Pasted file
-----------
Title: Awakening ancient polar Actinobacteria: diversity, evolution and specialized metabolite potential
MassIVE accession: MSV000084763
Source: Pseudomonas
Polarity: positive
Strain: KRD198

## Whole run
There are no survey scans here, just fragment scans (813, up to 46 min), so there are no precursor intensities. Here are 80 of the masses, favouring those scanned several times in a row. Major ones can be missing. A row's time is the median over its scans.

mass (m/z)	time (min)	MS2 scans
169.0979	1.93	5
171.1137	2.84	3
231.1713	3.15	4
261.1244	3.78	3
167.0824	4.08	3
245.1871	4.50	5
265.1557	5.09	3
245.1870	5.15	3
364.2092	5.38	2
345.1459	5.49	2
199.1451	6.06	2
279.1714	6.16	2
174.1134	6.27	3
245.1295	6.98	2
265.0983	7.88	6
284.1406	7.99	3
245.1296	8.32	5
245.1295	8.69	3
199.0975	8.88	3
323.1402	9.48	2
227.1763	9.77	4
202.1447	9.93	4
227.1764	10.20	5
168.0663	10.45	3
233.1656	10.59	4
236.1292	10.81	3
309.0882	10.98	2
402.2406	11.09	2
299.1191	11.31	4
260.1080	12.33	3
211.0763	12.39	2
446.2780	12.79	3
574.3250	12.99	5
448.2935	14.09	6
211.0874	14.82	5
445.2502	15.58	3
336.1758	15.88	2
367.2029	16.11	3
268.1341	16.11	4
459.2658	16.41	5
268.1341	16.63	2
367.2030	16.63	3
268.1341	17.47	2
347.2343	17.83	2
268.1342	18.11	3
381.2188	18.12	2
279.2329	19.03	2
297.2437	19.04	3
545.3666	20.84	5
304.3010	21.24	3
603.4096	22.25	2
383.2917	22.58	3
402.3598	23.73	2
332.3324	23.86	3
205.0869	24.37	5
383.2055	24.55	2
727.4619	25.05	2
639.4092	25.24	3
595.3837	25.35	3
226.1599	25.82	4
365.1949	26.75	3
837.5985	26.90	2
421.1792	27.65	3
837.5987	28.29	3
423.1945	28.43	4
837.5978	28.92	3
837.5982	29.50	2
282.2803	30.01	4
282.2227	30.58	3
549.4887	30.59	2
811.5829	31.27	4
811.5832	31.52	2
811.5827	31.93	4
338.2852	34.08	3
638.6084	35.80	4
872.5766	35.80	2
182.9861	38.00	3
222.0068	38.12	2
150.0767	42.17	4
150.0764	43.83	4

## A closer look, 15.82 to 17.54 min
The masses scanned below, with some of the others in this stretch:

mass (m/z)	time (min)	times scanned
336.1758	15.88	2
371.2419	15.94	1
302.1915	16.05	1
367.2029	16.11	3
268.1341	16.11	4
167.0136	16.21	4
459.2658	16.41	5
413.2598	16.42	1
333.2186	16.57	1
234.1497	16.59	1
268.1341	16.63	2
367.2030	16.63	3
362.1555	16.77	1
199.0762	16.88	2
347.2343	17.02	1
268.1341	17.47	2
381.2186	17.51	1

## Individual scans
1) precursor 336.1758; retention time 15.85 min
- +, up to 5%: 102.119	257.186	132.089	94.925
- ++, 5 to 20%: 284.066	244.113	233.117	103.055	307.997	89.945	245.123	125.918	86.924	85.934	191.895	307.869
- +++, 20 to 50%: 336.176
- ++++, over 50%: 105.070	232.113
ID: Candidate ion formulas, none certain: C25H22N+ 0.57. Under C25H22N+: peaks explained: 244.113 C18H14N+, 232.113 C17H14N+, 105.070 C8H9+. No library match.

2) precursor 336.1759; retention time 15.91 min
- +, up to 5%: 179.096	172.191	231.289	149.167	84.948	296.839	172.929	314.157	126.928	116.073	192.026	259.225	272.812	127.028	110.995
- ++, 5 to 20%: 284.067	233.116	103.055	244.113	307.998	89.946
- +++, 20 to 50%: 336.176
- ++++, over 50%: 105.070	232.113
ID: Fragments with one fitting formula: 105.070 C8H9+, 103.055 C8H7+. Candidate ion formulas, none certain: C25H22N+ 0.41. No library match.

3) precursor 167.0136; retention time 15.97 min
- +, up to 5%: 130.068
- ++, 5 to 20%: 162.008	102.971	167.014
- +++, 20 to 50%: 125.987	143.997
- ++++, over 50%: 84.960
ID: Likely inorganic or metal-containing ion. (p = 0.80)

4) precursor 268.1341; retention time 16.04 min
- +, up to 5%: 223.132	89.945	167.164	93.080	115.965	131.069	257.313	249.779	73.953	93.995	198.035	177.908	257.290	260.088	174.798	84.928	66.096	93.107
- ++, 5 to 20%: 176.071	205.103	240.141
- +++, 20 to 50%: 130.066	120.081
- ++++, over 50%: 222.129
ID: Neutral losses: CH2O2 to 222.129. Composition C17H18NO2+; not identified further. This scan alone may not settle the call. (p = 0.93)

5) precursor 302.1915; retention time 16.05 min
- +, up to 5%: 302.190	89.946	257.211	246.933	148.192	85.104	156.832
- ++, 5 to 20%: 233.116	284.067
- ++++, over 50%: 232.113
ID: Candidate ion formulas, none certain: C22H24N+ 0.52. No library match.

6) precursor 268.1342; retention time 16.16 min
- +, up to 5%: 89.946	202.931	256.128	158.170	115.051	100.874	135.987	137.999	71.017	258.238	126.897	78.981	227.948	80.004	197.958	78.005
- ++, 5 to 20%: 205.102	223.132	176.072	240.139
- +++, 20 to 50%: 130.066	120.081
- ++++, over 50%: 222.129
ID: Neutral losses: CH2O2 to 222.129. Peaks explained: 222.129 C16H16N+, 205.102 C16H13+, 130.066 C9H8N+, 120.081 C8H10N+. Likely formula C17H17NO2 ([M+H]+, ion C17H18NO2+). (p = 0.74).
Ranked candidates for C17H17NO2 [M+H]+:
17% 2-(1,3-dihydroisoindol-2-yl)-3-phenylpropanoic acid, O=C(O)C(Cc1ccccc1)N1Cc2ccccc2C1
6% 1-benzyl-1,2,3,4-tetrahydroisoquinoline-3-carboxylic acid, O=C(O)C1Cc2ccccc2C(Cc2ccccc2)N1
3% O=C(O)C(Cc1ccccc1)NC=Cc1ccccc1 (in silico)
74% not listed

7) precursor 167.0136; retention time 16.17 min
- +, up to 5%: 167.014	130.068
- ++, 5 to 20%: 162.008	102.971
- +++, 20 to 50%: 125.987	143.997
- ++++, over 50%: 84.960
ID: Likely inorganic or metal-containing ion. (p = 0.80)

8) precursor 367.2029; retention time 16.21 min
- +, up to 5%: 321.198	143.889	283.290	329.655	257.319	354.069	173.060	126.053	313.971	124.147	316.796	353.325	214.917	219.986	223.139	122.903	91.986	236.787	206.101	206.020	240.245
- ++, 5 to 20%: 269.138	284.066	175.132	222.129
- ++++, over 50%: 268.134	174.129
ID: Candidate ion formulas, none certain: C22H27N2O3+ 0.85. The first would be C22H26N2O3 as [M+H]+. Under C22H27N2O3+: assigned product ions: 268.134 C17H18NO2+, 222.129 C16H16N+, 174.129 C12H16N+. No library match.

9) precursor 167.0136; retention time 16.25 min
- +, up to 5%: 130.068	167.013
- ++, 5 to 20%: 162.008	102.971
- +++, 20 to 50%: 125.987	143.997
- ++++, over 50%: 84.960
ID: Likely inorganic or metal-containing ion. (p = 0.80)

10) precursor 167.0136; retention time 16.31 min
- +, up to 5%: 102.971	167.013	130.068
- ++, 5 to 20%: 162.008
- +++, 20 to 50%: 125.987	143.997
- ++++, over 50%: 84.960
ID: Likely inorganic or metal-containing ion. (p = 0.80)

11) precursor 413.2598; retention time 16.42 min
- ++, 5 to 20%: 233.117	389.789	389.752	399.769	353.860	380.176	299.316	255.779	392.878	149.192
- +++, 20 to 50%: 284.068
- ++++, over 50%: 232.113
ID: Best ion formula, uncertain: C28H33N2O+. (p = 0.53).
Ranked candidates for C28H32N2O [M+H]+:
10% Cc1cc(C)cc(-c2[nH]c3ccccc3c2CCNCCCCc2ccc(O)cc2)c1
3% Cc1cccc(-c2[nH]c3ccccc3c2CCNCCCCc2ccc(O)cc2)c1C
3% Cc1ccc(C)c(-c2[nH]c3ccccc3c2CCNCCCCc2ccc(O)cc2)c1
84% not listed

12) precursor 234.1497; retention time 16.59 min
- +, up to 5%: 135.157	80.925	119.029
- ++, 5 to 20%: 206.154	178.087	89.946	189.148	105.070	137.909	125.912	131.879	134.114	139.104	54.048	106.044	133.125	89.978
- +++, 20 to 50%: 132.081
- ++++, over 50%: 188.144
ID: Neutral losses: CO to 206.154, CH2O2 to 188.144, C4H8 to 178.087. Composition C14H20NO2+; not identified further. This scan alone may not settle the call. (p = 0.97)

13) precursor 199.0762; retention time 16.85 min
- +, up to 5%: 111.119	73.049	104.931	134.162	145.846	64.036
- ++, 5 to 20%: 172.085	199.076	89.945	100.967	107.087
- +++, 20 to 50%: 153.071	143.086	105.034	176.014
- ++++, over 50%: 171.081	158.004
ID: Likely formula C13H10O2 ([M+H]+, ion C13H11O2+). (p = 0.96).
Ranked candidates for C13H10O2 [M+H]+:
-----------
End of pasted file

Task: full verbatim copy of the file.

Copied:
Title: Awakening ancient polar Actinobacteria: diversity, evolution and specialized metabolite potential
MassIVE accession: MSV000084763
Source: Pseudomonas
Polarity: positive
Strain: KRD198

## Whole run
There are no survey scans here, just fragment scans (813, up to 46 min), so there are no precursor intensities. Here are 80 of the masses, favouring those scanned several times in a row. Major ones can be missing. A row's time is the median over its scans.

mass (m/z)	time (min)	MS2 scans
169.0979	1.93	5
171.1137	2.84	3
231.1713	3.15	4
261.1244	3.78	3
167.0824	4.08	3
245.1871	4.50	5
265.1557	5.09	3
245.1870	5.15	3
364.2092	5.38	2
345.1459	5.49	2
199.1451	6.06	2
279.1714	6.16	2
174.1134	6.27	3
245.1295	6.98	2
265.0983	7.88	6
284.1406	7.99	3
245.1296	8.32	5
245.1295	8.69	3
199.0975	8.88	3
323.1402	9.48	2
227.1763	9.77	4
202.1447	9.93	4
227.1764	10.20	5
168.0663	10.45	3
233.1656	10.59	4
236.1292	10.81	3
309.0882	10.98	2
402.2406	11.09	2
299.1191	11.31	4
260.1080	12.33	3
211.0763	12.39	2
446.2780	12.79	3
574.3250	12.99	5
448.2935	14.09	6
211.0874	14.82	5
445.2502	15.58	3
336.1758	15.88	2
367.2029	16.11	3
268.1341	16.11	4
459.2658	16.41	5
268.1341	16.63	2
367.2030	16.63	3
268.1341	17.47	2
347.2343	17.83	2
268.1342	18.11	3
381.2188	18.12	2
279.2329	19.03	2
297.2437	19.04	3
545.3666	20.84	5
304.3010	21.24	3
603.4096	22.25	2
383.2917	22.58	3
402.3598	23.73	2
332.3324	23.86	3
205.0869	24.37	5
383.2055	24.55	2
727.4619	25.05	2
639.4092	25.24	3
595.3837	25.35	3
226.1599	25.82	4
365.1949	26.75	3
837.5985	26.90	2
421.1792	27.65	3
837.5987	28.29	3
423.1945	28.43	4
837.5978	28.92	3
837.5982	29.50	2
282.2803	30.01	4
282.2227	30.58	3
549.4887	30.59	2
811.5829	31.27	4
811.5832	31.52	2
811.5827	31.93	4
338.2852	34.08	3
638.6084	35.80	4
872.5766	35.80	2
182.9861	38.00	3
222.0068	38.12	2
150.0767	42.17	4
150.0764	43.83	4

## A closer look, 15.82 to 17.54 min
The masses scanned below, with some of the others in this stretch:

mass (m/z)	time (min)	times scanned
336.1758	15.88	2
371.2419	15.94	1
302.1915	16.05	1
367.2029	16.11	3
268.1341	16.11	4
167.0136	16.21	4
459.2658	16.41	5
413.2598	16.42	1
333.2186	16.57	1
234.1497	16.59	1
268.1341	16.63	2
367.2030	16.63	3
362.1555	16.77	1
199.0762	16.88	2
347.2343	17.02	1
268.1341	17.47	2
381.2186	17.51	1

## Individual scans
1) precursor 336.1758; retention time 15.85 min
- +, up to 5%: 102.119	257.186	132.089	94.925
- ++, 5 to 20%: 284.066	244.113	233.117	103.055	307.997	89.945	245.123	125.918	86.924	85.934	191.895	307.869
- +++, 20 to 50%: 336.176
- ++++, over 50%: 105.070	232.113
ID: Candidate ion formulas, none certain: C25H22N+ 0.57. Under C25H22N+: peaks explained: 244.113 C18H14N+, 232.113 C17H14N+, 105.070 C8H9+. No library match.

2) precursor 336.1759; retention time 15.91 min
- +, up to 5%: 179.096	172.191	231.289	149.167	84.948	296.839	172.929	314.157	126.928	116.073	192.026	259.225	272.812	127.028	110.995
- ++, 5 to 20%: 284.067	233.116	103.055	244.113	307.998	89.946
- +++, 20 to 50%: 336.176
- ++++, over 50%: 105.070	232.113
ID: Fragments with one fitting formula: 105.070 C8H9+, 103.055 C8H7+. Candidate ion formulas, none certain: C25H22N+ 0.41. No library match.

3) precursor 167.0136; retention time 15.97 min
- +, up to 5%: 130.068
- ++, 5 to 20%: 162.008	102.971	167.014
- +++, 20 to 50%: 125.987	143.997
- ++++, over 50%: 84.960
ID: Likely inorganic or metal-containing ion. (p = 0.80)

4) precursor 268.1341; retention time 16.04 min
- +, up to 5%: 223.132	89.945	167.164	93.080	115.965	131.069	257.313	249.779	73.953	93.995	198.035	177.908	257.290	260.088	174.798	84.928	66.096	93.107
- ++, 5 to 20%: 176.071	205.103	240.141
- +++, 20 to 50%: 130.066	120.081
- ++++, over 50%: 222.129
ID: Neutral losses: CH2O2 to 222.129. Composition C17H18NO2+; not identified further. This scan alone may not settle the call. (p = 0.93)

5) precursor 302.1915; retention time 16.05 min
- +, up to 5%: 302.190	89.946	257.211	246.933	148.192	85.104	156.832
- ++, 5 to 20%: 233.116	284.067
- ++++, over 50%: 232.113
ID: Candidate ion formulas, none certain: C22H24N+ 0.52. No library match.

6) precursor 268.1342; retention time 16.16 min
- +, up to 5%: 89.946	202.931	256.128	158.170	115.051	100.874	135.987	137.999	71.017	258.238	126.897	78.981	227.948	80.004	197.958	78.005
- ++, 5 to 20%: 205.102	223.132	176.072	240.139
- +++, 20 to 50%: 130.066	120.081
- ++++, over 50%: 222.129
ID: Neutral losses: CH2O2 to 222.129. Peaks explained: 222.129 C16H16N+, 205.102 C16H13+, 130.066 C9H8N+, 120.081 C8H10N+. Likely formula C17H17NO2 ([M+H]+, ion C17H18NO2+). (p = 0.74).
Ranked candidates for C17H17NO2 [M+H]+:
17% 2-(1,3-dihydroisoindol-2-yl)-3-phenylpropanoic acid, O=C(O)C(Cc1ccccc1)N1Cc2ccccc2C1
6% 1-benzyl-1,2,3,4-tetrahydroisoquinoline-3-carboxylic acid, O=C(O)C1Cc2ccccc2C(Cc2ccccc2)N1
3% O=C(O)C(Cc1ccccc1)NC=Cc1ccccc1 (in silico)
74% not listed

7) precursor 167.0136; retention time 16.17 min
- +, up to 5%: 167.014	130.068
- ++, 5 to 20%: 162.008	102.971
- +++, 20 to 50%: 125.987	143.997
- ++++, over 50%: 84.960
ID: Likely inorganic or metal-containing ion. (p = 0.80)

8) precursor 367.2029; retention time 16.21 min
- +, up to 5%: 321.198	143.889	283.290	329.655	257.319	354.069	173.060	126.053	313.971	124.147	316.796	353.325	214.917	219.986	223.139	122.903	91.986	236.787	206.101	206.020	240.245
- ++, 5 to 20%: 269.138	284.066	175.132	222.129
- ++++, over 50%: 268.134	174.129
ID: Candidate ion formulas, none certain: C22H27N2O3+ 0.85. The first would be C22H26N2O3 as [M+H]+. Under C22H27N2O3+: assigned product ions: 268.134 C17H18NO2+, 222.129 C16H16N+, 174.129 C12H16N+. No library match.

9) precursor 167.0136; retention time 16.25 min
- +, up to 5%: 130.068	167.013
- ++, 5 to 20%: 162.008	102.971
- +++, 20 to 50%: 125.987	143.997
- ++++, over 50%: 84.960
ID: Likely inorganic or metal-containing ion. (p = 0.80)

10) precursor 167.0136; retention time 16.31 min
- +, up to 5%: 102.971	167.013	130.068
- ++, 5 to 20%: 162.008
- +++, 20 to 50%: 125.987	143.997
- ++++, over 50%: 84.960
ID: Likely inorganic or metal-containing ion. (p = 0.80)

11) precursor 413.2598; retention time 16.42 min
- ++, 5 to 20%: 233.117	389.789	389.752	399.769	353.860	380.176	299.316	255.779	392.878	149.192
- +++, 20 to 50%: 284.068
- ++++, over 50%: 232.113
ID: Best ion formula, uncertain: C28H33N2O+. (p = 0.53).
Ranked candidates for C28H32N2O [M+H]+:
10% Cc1cc(C)cc(-c2[nH]c3ccccc3c2CCNCCCCc2ccc(O)cc2)c1
3% Cc1cccc(-c2[nH]c3ccccc3c2CCNCCCCc2ccc(O)cc2)c1C
3% Cc1ccc(C)c(-c2[nH]c3ccccc3c2CCNCCCCc2ccc(O)cc2)c1
84% not listed

12) precursor 234.1497; retention time 16.59 min
- +, up to 5%: 135.157	80.925	119.029
- ++, 5 to 20%: 206.154	178.087	89.946	189.148	105.070	137.909	125.912	131.879	134.114	139.104	54.048	106.044	133.125	89.978
- +++, 20 to 50%: 132.081
- ++++, over 50%: 188.144
ID: Neutral losses: CO to 206.154, CH2O2 to 188.144, C4H8 to 178.087. Composition C14H20NO2+; not identified further. This scan alone may not settle the call. (p = 0.97)

13) precursor 199.0762; retention time 16.85 min
- +, up to 5%: 111.119	73.049	104.931	134.162	145.846	64.036
- ++, 5 to 20%: 172.085	199.076	89.945	100.967	107.087
- +++, 20 to 50%: 153.071	143.086	105.034	176.014
- ++++, over 50%: 171.081	158.004
ID: Likely formula C13H10O2 ([M+H]+, ion C13H11O2+). (p = 0.96).
Ranked candidates for C13H10O2 [M+H]+: